Davos Diary: As the WEF party rolls out of town, a tale of two Davoses

A Swiss national flag waves in the wind on the last day of this year’s World Economic Forum annual meeting, in Davos, Switzerland. (AP Photo)
Updated 26 January 2019

Davos Diary: As the WEF party rolls out of town, a tale of two Davoses

  • There is something sad about the Congress Hall on the last day of the World Economic Forum Annual Meeting
  • The corridors and staircases that throbbed to the chatter of the ‘masters of the universe’ are poignantly silent

DAVOS: The Central Lounge is thinning out, the Global Situation Space is deserted. The Public Figures Lounge — the abode of the global elite these past few days — is spookily vacant, though the specter of Tony Blair still hangs in the air.

The Davos party is over, and it is time to call it a day.

There is something sad about the Congress Hall on the last day of the World Economic Forum Annual Meeting. The corridors and staircases that throbbed to the chatter of the “masters of the universe” are poignantly silent. Even the Swiss cloakroom attendants — the most efficient and welcoming WEF staff — are bored and looking at their watches for the last shuttle back to base camp.

To hear some cynics talk, that’s more or less how it was for the duration of the annual meeting. “There’s nobody here this year” was a common refrain. “Everyone has stayed away” was another.

Well, if by everyone you mean the presidents of the US and China, I suppose they have a point.

While there was plenty going on at Davos 2019, it did lack the big beasts that attended the past couple of years. There was no real focal point, no plenary session you simply had to attend.

Actually, this made the main drag of the Congress Hall a rather more pleasant place to be. It was easier to get around, and it was possible to find some space to work or have a quiet conversation.

But in many ways, it was a tale of two Davoses. Outside the Congress, in the snowy streets and promenades of the Alpine resort, it was if anything more hectic than ever.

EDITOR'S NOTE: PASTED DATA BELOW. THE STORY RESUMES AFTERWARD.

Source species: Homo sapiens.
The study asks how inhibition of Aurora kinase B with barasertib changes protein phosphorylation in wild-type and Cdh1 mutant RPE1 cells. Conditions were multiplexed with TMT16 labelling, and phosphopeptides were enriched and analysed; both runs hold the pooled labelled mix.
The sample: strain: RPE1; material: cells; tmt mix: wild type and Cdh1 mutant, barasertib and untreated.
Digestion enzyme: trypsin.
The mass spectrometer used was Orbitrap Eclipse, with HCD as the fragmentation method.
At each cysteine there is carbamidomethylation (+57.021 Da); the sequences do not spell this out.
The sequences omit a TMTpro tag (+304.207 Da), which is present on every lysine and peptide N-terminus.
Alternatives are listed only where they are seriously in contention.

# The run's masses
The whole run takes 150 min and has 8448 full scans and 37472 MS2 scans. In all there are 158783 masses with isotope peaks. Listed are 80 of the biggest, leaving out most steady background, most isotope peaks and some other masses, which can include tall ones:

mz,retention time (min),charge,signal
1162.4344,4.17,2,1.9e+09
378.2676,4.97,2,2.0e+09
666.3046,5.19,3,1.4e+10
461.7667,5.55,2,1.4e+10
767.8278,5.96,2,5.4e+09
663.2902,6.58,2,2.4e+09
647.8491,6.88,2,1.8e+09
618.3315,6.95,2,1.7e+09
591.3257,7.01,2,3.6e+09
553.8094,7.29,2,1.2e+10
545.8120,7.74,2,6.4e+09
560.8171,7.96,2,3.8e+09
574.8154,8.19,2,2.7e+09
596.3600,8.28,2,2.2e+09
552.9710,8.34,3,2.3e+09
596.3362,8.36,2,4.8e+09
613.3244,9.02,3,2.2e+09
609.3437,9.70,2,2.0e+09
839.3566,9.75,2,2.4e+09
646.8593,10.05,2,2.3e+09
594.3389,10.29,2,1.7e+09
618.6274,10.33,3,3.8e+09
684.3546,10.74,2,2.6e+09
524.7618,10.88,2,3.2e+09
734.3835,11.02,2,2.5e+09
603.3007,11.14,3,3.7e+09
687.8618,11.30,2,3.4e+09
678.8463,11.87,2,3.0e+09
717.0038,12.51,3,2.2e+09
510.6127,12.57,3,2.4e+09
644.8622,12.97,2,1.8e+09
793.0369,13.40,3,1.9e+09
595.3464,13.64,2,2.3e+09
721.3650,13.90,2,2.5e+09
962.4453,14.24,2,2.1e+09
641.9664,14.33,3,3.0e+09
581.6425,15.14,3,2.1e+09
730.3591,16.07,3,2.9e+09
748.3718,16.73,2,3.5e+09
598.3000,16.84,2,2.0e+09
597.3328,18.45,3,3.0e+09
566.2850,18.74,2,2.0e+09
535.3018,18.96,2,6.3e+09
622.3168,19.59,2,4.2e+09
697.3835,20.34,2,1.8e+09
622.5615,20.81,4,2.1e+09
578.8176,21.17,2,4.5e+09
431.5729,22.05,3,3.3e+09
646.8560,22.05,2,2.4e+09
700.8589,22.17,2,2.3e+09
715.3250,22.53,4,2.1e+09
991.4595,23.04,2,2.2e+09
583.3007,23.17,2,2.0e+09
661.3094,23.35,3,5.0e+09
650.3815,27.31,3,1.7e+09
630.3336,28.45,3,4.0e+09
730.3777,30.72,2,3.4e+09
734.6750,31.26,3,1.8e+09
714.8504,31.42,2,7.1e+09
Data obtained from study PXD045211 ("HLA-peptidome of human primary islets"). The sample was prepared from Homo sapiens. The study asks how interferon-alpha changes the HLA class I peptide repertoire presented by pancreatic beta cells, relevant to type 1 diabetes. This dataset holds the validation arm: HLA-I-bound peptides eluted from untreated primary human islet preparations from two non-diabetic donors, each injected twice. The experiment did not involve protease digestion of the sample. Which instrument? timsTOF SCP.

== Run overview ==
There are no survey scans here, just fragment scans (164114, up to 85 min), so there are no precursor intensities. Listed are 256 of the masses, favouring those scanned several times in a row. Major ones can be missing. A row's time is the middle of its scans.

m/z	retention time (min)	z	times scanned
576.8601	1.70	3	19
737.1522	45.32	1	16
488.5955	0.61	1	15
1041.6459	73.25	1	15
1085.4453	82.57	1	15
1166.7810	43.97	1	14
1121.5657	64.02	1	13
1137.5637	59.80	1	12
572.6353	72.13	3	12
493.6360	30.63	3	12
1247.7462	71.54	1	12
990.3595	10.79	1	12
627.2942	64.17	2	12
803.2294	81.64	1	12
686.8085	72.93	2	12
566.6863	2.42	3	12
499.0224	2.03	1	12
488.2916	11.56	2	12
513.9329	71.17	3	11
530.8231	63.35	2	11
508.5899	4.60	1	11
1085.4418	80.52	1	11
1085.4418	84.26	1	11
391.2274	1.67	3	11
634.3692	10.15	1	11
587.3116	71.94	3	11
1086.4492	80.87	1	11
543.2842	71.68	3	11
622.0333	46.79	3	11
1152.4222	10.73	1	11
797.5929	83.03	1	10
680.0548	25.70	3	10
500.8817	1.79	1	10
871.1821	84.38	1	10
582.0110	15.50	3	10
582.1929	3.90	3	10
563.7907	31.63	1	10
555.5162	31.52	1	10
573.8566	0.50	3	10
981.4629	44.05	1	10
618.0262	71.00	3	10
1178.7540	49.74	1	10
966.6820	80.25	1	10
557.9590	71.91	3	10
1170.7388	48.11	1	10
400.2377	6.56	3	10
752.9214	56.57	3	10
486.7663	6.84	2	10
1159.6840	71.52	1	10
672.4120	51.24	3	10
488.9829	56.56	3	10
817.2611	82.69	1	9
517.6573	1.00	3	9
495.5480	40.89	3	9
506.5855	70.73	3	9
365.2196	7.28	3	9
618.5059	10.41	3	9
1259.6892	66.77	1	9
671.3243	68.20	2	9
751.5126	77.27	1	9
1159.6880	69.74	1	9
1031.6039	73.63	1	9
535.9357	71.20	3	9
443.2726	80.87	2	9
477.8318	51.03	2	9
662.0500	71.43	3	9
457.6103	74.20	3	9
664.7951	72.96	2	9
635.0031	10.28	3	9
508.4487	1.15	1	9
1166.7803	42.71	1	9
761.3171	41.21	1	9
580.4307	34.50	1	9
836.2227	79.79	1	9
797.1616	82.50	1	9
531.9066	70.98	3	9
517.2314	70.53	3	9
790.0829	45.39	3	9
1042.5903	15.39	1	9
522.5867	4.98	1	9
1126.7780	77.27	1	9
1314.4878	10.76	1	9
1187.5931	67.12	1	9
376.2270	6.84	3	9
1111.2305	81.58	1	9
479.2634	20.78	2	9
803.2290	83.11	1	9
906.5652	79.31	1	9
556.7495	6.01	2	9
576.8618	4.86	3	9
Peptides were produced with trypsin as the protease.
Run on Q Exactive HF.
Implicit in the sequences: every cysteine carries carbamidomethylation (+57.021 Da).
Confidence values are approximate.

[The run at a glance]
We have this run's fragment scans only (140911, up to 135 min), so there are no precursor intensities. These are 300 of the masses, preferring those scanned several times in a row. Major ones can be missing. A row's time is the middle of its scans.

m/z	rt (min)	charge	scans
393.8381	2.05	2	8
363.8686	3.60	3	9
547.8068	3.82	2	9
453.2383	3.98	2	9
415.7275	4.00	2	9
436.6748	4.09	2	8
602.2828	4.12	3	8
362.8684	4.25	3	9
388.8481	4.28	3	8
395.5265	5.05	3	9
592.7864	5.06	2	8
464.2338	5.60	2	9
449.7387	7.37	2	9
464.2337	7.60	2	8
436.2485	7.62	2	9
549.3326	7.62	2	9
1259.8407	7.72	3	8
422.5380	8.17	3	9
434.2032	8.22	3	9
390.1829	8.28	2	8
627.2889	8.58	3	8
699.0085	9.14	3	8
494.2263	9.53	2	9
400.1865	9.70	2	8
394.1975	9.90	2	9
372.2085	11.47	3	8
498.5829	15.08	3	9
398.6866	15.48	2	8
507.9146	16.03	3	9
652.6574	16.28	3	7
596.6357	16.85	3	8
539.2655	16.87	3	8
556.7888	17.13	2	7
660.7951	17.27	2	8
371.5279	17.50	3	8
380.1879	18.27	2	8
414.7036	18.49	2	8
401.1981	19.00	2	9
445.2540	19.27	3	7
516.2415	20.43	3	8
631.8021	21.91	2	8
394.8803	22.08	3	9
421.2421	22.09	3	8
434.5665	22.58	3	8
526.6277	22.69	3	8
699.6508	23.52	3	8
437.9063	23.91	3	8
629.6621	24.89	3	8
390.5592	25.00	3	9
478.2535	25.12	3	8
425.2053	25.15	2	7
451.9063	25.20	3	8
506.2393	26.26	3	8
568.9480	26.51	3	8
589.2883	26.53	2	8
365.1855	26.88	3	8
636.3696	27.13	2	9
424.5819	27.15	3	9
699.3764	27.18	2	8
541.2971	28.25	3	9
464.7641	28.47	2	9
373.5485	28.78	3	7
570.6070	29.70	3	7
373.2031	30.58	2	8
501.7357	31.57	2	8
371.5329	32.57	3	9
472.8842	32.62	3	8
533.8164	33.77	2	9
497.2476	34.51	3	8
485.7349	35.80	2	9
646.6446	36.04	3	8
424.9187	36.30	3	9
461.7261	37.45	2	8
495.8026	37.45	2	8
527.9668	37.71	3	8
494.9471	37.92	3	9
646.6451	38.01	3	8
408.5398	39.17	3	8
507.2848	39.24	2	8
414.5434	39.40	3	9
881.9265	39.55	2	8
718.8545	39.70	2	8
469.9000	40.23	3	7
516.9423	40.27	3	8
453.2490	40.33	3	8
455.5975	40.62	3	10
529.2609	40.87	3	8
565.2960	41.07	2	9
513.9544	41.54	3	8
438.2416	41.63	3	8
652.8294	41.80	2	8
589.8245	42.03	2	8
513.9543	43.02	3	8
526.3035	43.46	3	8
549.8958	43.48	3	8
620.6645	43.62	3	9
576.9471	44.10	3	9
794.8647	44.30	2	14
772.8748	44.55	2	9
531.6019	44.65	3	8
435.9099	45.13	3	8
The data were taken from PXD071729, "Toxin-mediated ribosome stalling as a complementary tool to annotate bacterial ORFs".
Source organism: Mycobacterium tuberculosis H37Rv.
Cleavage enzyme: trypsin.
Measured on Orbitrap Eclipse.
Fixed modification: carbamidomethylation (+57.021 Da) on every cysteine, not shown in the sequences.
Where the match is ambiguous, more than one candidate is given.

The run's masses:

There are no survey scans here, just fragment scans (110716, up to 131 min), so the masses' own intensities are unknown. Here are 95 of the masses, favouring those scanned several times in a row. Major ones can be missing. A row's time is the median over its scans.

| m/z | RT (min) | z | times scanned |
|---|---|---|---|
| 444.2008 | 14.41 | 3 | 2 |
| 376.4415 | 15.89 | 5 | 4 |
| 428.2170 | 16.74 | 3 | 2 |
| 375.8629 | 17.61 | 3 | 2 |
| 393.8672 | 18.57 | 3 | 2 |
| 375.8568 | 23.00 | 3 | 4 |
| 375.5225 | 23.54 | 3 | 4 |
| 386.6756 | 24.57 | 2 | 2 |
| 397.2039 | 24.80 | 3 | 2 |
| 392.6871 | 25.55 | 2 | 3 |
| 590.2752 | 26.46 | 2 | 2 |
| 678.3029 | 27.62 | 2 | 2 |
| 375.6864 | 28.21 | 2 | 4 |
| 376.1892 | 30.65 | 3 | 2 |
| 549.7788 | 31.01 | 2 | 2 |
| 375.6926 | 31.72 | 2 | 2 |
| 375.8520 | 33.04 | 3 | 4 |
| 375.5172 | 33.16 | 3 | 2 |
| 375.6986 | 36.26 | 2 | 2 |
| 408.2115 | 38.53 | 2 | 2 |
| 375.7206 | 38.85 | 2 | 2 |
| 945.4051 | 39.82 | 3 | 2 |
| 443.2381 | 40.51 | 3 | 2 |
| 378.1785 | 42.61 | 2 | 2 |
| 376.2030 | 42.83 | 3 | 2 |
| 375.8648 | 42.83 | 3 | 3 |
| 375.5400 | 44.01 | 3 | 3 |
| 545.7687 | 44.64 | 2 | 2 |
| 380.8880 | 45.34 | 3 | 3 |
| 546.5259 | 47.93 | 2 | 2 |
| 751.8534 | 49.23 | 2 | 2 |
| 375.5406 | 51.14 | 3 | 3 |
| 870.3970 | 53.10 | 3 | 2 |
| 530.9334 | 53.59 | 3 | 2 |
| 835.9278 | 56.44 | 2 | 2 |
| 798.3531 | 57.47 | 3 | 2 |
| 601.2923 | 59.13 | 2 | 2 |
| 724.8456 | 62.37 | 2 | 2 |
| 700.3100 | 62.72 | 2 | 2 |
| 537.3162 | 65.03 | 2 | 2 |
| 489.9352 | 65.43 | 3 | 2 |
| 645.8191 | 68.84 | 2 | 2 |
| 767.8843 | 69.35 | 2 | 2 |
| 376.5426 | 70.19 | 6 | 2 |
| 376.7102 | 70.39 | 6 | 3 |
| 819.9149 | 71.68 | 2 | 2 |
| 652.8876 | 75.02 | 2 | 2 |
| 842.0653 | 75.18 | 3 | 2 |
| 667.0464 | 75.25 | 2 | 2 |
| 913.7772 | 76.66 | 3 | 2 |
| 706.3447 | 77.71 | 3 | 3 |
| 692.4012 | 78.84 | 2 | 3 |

The Belvedere, as ever, was the hub of this activity. How much longer the Steigenberger hotel can fulfil this role must be open to question. On Wednesday night, the place was absolutely packed, its narrow corridors and comparatively small salons and cafes bursting at the seams.

One British wag compared it to the intergalactic bar in the movie “Star Wars,” where furry monster aliens got involved in fist-fights. An exaggeration, but not by much.

Outside the Belvedere, the WEF-izaton of Davos was almost complete. Virtually every shop, cafe and restaurant on the Promenade, the town’s main thoroughfare, was taken over by a bank, or a management consultancy, or sometimes a whole country — Ukraine, Poland and Russia rubbing shoulders uneasily in converted stores — for the duration of WEF. I wonder what the Promenade looks like for the rest of the year?

One notable exception is the souvenir shop across the promenade from the Morosani Schweizerhof hotel. The local lore is that the proprietors have no need of the inducements of the WEF because they already make a fortune during the week. Even the global elite have to buy their fake Swiss gold bars, Davos mugs and tacky Swiss branded fondue sets somewhere.

The nighttime hustle along the Promenade seems to get more hectic every year. My big regret at Davos 2019 is that I did not make it inside the legendary Piano Bar in the Hotel Europe, a must-visit every previous year.

I got to the hotel, but security staff refused to admit any more would-be crooners to the bar. A quick peek around the door showed why — it was jammed to the rafters with furry aliens and green creatures with two heads.

  • Frank Kane is an award-winning business journalist based in Dubai. Twitter: @frankkanedubai

IMF downgrades outlook for world economy, citing trade wars

Updated 15 October 2019

IMF downgrades outlook for world economy, citing trade wars

  • Growth this year will be ‘weakest since the 2008 financial crisis,’ according to 2020 forecast

WASHINGTON: The International Monetary Fund is further downgrading its outlook for the world economy, predicting that growth this year will be the weakest since the 2008 financial crisis primarily because of widening global conflicts.